Nanobiotechnology-Based Strategies for Crossing the Blood–Brain Barrier

Kewal K Jain


Nanomedicine. 2012;7(8):1225-1233. 

In This Article

Nanobiotechnology-Based Strategies for Crossing the BBB

Several strategies for delivering therapeutics across the BBB using NPs have been investigated. Conjugation of the sequence 12–32 (g21) of leptin to PLGA NPs has been shown to facilitate their transfer across the BBB into the brain following intravenous administration in rats, indicating their potential for drug delivery.[17] Nanotechnology-based methods of drug delivery across the BBB include two commercialized technologies LipoBridge™ (Genzyme Pharmaceuticals, MA, USA) and G-Technology® (to-BBB, Leiden, The Netherlands).

NPs for Enhancing mAb Delivery Across the BBB

Intravenously injected mAbs are either unable to cross the BBB or cross it with low efficiency and do not reach therapeutic concentrations within the brain. Several strategies have been proposed to facilitate the delivery of mAbs to the brain. These include direct intracranial delivery of antibodies, disruption of the BBB and conjugation of antibodies to a 'molecular Trojan horse' using NPs.[18] A molecular Trojan horse is an endogenous peptide, or a mAb, used for receptor-mediated transport across the BBB via endogenous peptide receptors.[19] As an extension of this approach, substances, such as some enzymes that do not cross the BBB naturally, can be re-engineered and fused with mAbs to form chimeric mAbs that facilitate passage across the BBB.[20] Boado and Pardridge used the human insulin receptor with a mAb to cross the BBB on the endogenous insulin receptor, which acts as a molecular Trojan horse.[20] NPs can be combined with the Trojan horse approach in a multifunctional construct for targeted delivery across the BBB.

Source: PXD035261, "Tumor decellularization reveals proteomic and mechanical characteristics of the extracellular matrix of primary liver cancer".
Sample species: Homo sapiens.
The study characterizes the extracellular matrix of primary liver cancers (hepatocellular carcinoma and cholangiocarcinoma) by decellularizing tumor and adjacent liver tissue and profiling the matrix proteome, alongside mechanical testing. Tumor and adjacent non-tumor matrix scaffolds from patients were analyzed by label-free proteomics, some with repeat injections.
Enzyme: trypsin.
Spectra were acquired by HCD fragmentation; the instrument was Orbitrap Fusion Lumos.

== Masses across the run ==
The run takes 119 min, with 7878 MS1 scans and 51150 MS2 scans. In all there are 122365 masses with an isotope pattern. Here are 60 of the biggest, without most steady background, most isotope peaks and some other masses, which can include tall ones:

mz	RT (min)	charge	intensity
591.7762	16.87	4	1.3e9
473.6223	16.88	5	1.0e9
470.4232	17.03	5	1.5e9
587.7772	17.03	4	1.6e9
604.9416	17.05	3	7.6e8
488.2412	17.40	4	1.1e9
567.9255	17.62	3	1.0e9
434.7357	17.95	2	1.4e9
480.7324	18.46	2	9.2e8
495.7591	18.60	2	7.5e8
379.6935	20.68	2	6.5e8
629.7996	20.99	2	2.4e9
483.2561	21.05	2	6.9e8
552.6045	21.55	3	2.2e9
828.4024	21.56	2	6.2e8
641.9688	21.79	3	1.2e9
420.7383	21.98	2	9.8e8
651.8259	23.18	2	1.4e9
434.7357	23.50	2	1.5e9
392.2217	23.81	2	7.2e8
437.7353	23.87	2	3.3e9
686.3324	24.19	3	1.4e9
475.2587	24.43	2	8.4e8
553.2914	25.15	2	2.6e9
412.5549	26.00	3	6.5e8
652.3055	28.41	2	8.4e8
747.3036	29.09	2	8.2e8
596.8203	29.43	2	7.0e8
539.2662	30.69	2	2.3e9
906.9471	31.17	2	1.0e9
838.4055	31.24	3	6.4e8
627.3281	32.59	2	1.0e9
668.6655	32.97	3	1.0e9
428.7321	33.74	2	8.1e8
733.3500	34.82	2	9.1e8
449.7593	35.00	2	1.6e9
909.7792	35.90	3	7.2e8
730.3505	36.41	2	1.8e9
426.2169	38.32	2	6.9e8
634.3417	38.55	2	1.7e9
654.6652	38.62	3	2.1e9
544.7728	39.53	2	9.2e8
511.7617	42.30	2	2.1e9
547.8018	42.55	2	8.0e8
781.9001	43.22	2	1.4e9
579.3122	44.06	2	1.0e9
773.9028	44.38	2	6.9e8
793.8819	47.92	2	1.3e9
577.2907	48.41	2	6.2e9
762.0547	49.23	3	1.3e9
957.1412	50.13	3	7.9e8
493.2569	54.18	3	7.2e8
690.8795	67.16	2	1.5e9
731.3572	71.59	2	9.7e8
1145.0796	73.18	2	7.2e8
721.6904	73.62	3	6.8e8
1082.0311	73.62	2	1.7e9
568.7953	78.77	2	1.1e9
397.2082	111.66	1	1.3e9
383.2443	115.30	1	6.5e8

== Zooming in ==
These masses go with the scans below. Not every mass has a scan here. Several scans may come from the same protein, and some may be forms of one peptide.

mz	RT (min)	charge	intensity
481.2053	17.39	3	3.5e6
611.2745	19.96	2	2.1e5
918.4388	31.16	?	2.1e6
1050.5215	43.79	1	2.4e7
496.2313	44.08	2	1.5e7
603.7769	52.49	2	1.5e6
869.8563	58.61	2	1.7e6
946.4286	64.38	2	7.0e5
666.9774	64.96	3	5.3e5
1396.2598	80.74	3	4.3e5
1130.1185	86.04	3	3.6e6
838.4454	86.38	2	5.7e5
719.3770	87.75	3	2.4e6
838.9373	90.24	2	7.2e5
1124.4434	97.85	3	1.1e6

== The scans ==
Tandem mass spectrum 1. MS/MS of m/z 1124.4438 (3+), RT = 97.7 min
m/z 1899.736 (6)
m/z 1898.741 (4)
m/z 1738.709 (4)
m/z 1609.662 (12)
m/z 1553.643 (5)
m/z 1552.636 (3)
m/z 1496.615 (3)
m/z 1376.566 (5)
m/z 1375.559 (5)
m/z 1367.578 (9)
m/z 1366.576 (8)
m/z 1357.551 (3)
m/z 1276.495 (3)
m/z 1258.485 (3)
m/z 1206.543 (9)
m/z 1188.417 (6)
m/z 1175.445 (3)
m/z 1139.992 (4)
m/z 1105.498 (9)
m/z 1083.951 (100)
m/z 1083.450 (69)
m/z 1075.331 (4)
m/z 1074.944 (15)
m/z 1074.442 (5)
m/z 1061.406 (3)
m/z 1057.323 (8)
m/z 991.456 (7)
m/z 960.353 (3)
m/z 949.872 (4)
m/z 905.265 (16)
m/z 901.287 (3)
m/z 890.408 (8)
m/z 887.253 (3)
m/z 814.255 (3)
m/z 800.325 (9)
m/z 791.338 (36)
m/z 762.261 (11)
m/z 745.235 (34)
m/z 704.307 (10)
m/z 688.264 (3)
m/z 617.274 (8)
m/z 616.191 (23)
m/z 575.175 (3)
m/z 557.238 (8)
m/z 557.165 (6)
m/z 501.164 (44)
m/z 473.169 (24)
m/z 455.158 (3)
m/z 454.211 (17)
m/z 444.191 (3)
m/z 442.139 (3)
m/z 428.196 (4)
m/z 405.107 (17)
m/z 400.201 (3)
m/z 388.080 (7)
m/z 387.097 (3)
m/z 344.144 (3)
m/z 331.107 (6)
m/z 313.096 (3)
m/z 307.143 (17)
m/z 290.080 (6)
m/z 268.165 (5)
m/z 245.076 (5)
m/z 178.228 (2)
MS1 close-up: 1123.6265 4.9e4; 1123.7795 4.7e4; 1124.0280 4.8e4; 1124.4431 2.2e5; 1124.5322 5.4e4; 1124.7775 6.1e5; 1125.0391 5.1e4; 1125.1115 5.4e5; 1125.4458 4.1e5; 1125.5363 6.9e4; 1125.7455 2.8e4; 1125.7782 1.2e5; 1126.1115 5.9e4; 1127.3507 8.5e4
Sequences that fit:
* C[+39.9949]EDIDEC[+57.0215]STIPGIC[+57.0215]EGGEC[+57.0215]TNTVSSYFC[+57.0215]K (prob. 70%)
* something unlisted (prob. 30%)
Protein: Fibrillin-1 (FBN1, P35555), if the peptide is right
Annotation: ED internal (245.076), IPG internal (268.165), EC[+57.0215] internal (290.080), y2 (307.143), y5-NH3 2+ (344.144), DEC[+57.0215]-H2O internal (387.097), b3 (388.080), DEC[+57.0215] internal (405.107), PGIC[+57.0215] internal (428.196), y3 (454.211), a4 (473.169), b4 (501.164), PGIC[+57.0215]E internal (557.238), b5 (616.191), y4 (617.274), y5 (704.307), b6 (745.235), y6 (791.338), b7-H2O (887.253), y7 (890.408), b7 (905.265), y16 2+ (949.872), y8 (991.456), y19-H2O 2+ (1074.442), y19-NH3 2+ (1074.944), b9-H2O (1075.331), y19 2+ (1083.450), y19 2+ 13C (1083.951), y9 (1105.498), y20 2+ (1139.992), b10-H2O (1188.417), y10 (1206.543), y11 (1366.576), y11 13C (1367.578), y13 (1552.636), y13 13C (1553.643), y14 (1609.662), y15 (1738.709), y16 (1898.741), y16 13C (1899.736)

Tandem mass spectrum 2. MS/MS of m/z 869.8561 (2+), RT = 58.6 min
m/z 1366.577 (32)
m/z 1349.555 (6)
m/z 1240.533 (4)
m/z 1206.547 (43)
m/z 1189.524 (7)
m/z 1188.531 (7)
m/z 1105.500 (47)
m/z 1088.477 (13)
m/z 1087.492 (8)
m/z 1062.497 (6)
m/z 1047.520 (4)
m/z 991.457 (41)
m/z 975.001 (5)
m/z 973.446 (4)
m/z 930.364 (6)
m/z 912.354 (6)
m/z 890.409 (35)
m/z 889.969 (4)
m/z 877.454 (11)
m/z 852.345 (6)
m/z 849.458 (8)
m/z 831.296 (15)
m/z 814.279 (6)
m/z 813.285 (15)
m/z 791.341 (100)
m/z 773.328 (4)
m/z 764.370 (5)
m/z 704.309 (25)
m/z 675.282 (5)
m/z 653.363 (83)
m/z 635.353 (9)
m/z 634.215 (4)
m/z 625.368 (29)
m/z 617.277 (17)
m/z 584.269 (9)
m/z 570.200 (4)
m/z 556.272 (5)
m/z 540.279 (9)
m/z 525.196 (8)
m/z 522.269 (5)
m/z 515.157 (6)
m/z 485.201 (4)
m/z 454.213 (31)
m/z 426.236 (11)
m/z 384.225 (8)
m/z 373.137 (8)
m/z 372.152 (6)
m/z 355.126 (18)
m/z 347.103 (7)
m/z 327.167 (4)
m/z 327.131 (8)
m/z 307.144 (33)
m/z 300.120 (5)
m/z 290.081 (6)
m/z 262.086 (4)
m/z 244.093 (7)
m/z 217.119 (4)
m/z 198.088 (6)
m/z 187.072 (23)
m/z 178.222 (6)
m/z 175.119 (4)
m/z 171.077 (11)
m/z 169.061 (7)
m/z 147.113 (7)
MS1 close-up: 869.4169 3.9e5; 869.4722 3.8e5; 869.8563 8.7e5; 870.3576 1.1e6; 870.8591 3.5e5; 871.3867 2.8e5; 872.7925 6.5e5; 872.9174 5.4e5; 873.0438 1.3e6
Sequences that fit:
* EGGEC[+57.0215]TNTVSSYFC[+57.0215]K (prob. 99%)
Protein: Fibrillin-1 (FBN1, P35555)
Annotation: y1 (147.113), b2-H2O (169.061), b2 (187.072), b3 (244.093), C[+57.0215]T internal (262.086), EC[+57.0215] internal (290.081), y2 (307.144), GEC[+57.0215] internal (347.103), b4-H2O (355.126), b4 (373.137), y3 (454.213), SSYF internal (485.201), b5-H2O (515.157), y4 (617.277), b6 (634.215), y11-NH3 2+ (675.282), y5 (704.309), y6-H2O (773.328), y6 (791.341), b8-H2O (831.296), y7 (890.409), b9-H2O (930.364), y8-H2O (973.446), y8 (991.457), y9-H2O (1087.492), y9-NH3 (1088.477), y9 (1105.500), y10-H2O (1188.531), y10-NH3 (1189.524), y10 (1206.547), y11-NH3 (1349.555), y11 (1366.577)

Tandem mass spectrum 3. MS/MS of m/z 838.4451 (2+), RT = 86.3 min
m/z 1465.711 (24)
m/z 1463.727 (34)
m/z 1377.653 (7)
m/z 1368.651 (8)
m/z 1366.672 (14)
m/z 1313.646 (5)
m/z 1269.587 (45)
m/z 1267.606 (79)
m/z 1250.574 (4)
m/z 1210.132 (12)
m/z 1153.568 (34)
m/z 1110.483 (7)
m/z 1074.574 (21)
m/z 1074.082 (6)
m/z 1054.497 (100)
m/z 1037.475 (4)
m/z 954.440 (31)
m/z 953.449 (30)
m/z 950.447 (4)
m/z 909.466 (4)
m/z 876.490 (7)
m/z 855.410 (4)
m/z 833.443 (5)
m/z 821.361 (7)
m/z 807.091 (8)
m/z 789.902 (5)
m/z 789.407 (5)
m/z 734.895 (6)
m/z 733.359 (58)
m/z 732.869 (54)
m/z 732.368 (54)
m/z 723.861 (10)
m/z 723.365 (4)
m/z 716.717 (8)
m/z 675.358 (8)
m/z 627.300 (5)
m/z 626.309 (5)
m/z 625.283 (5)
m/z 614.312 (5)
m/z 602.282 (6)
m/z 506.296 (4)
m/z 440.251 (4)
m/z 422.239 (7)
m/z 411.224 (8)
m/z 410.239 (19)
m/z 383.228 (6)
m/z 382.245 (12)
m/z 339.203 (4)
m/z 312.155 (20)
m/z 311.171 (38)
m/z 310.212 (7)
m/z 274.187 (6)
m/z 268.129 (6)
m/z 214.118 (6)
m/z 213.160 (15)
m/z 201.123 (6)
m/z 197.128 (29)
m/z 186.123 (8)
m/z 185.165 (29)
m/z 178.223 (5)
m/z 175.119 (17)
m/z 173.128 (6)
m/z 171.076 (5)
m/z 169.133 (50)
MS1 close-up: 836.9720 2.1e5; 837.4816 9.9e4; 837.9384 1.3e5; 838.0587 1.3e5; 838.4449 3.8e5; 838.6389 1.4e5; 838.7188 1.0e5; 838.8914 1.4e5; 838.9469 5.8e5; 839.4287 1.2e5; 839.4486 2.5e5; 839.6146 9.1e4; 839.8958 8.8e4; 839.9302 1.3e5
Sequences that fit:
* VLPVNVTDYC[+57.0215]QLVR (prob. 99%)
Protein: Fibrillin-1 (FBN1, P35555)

Peptide–NP Conjugates for Crossing the BBB

Conjugation between a biodegradable copolymer, PLGA and short peptides has been achieved by amidic linkage to construct a system that enables the delivery of NPs to the CNS.[21] These peptides were rendered fluorescent so that their passage across the BBB following intravenous injection could be demonstrated by fluorescent microscopy in studies on rats. According to the results of PLGA NPs that were unable to cross the BBB initially, they were able to do so following surface modification with peptides.


G-Technology uses PEGylated liposomes coated with glutathione, an endogenous tripeptide transporter expressed on the BBB, to facilitate the delivery of drugs to the brain.[22] G-Technology has been applied for the delivery of methylprednisolone, which is used to treat several diseases with a neuroinflammatory component. A product, 2B3–201(to-BBB), is in preclinical studies for potential applications in multiple sclerosis, acute spinal cord injury and lupus erythematosus involving the CNS. Its application for targeted chemotherapy of brain cancer is described in the section entitled 'Nanobiotechnology-based delivery of therapy for brain tumors across the BBB'.

Exosome-Mediated Delivery of siRNA Into the Brain

siRNAs are an important part of the RNAi approach to several diseases and a number of clinical trials are in progress; however, none of these involve delivery to the brain. This class of therapeutic agents suffers from high sensitivity to enzymatic degradation, poor cellular uptake and rapid renal and liver clearance, limiting their in vivo applications. Delivery of siRNA, particularly to the brain, is a challenge. Some experimental studies have shown the feasibility of siRNA delivery across the BBB.

A 29-amino acid peptide derived from rabies virus glycoprotein (RVG) enables the transvascular delivery of siRNA to the brain. After intravenous injection into mice, RVG-9R delivered siRNA to the neuronal cells, resulting in specific gene silencing within the brain.[23] Furthermore, intravenous treatment with RVG-9R-bound antiviral siRNA afforded robust protection against fatal viral encephalitis in mice. Repeated administration of RVG-9R-bound siRNA did not induce inflammatory cytokines or antipeptide antibodies. Thus, RVG-9R provides a safe and noninvasive approach for the delivery of siRNA and potentially other therapeutic molecules across the BBB.

Targeted exosomes, nanovesicles measuring 40–100 nm in diameter, have been administered intravenously for the delivery of siRNA into the brains of mice.[24] This method of delivery avoids uptake by other tissues outside the brain and any resulting immune reaction. There is no loss of efficiency following repeated administration of targeted exosomes. This method of siRNA delivery was shown to be effective for knockdown of BACE1, a target for the treatment of Alzheimer's disease, in mouse models.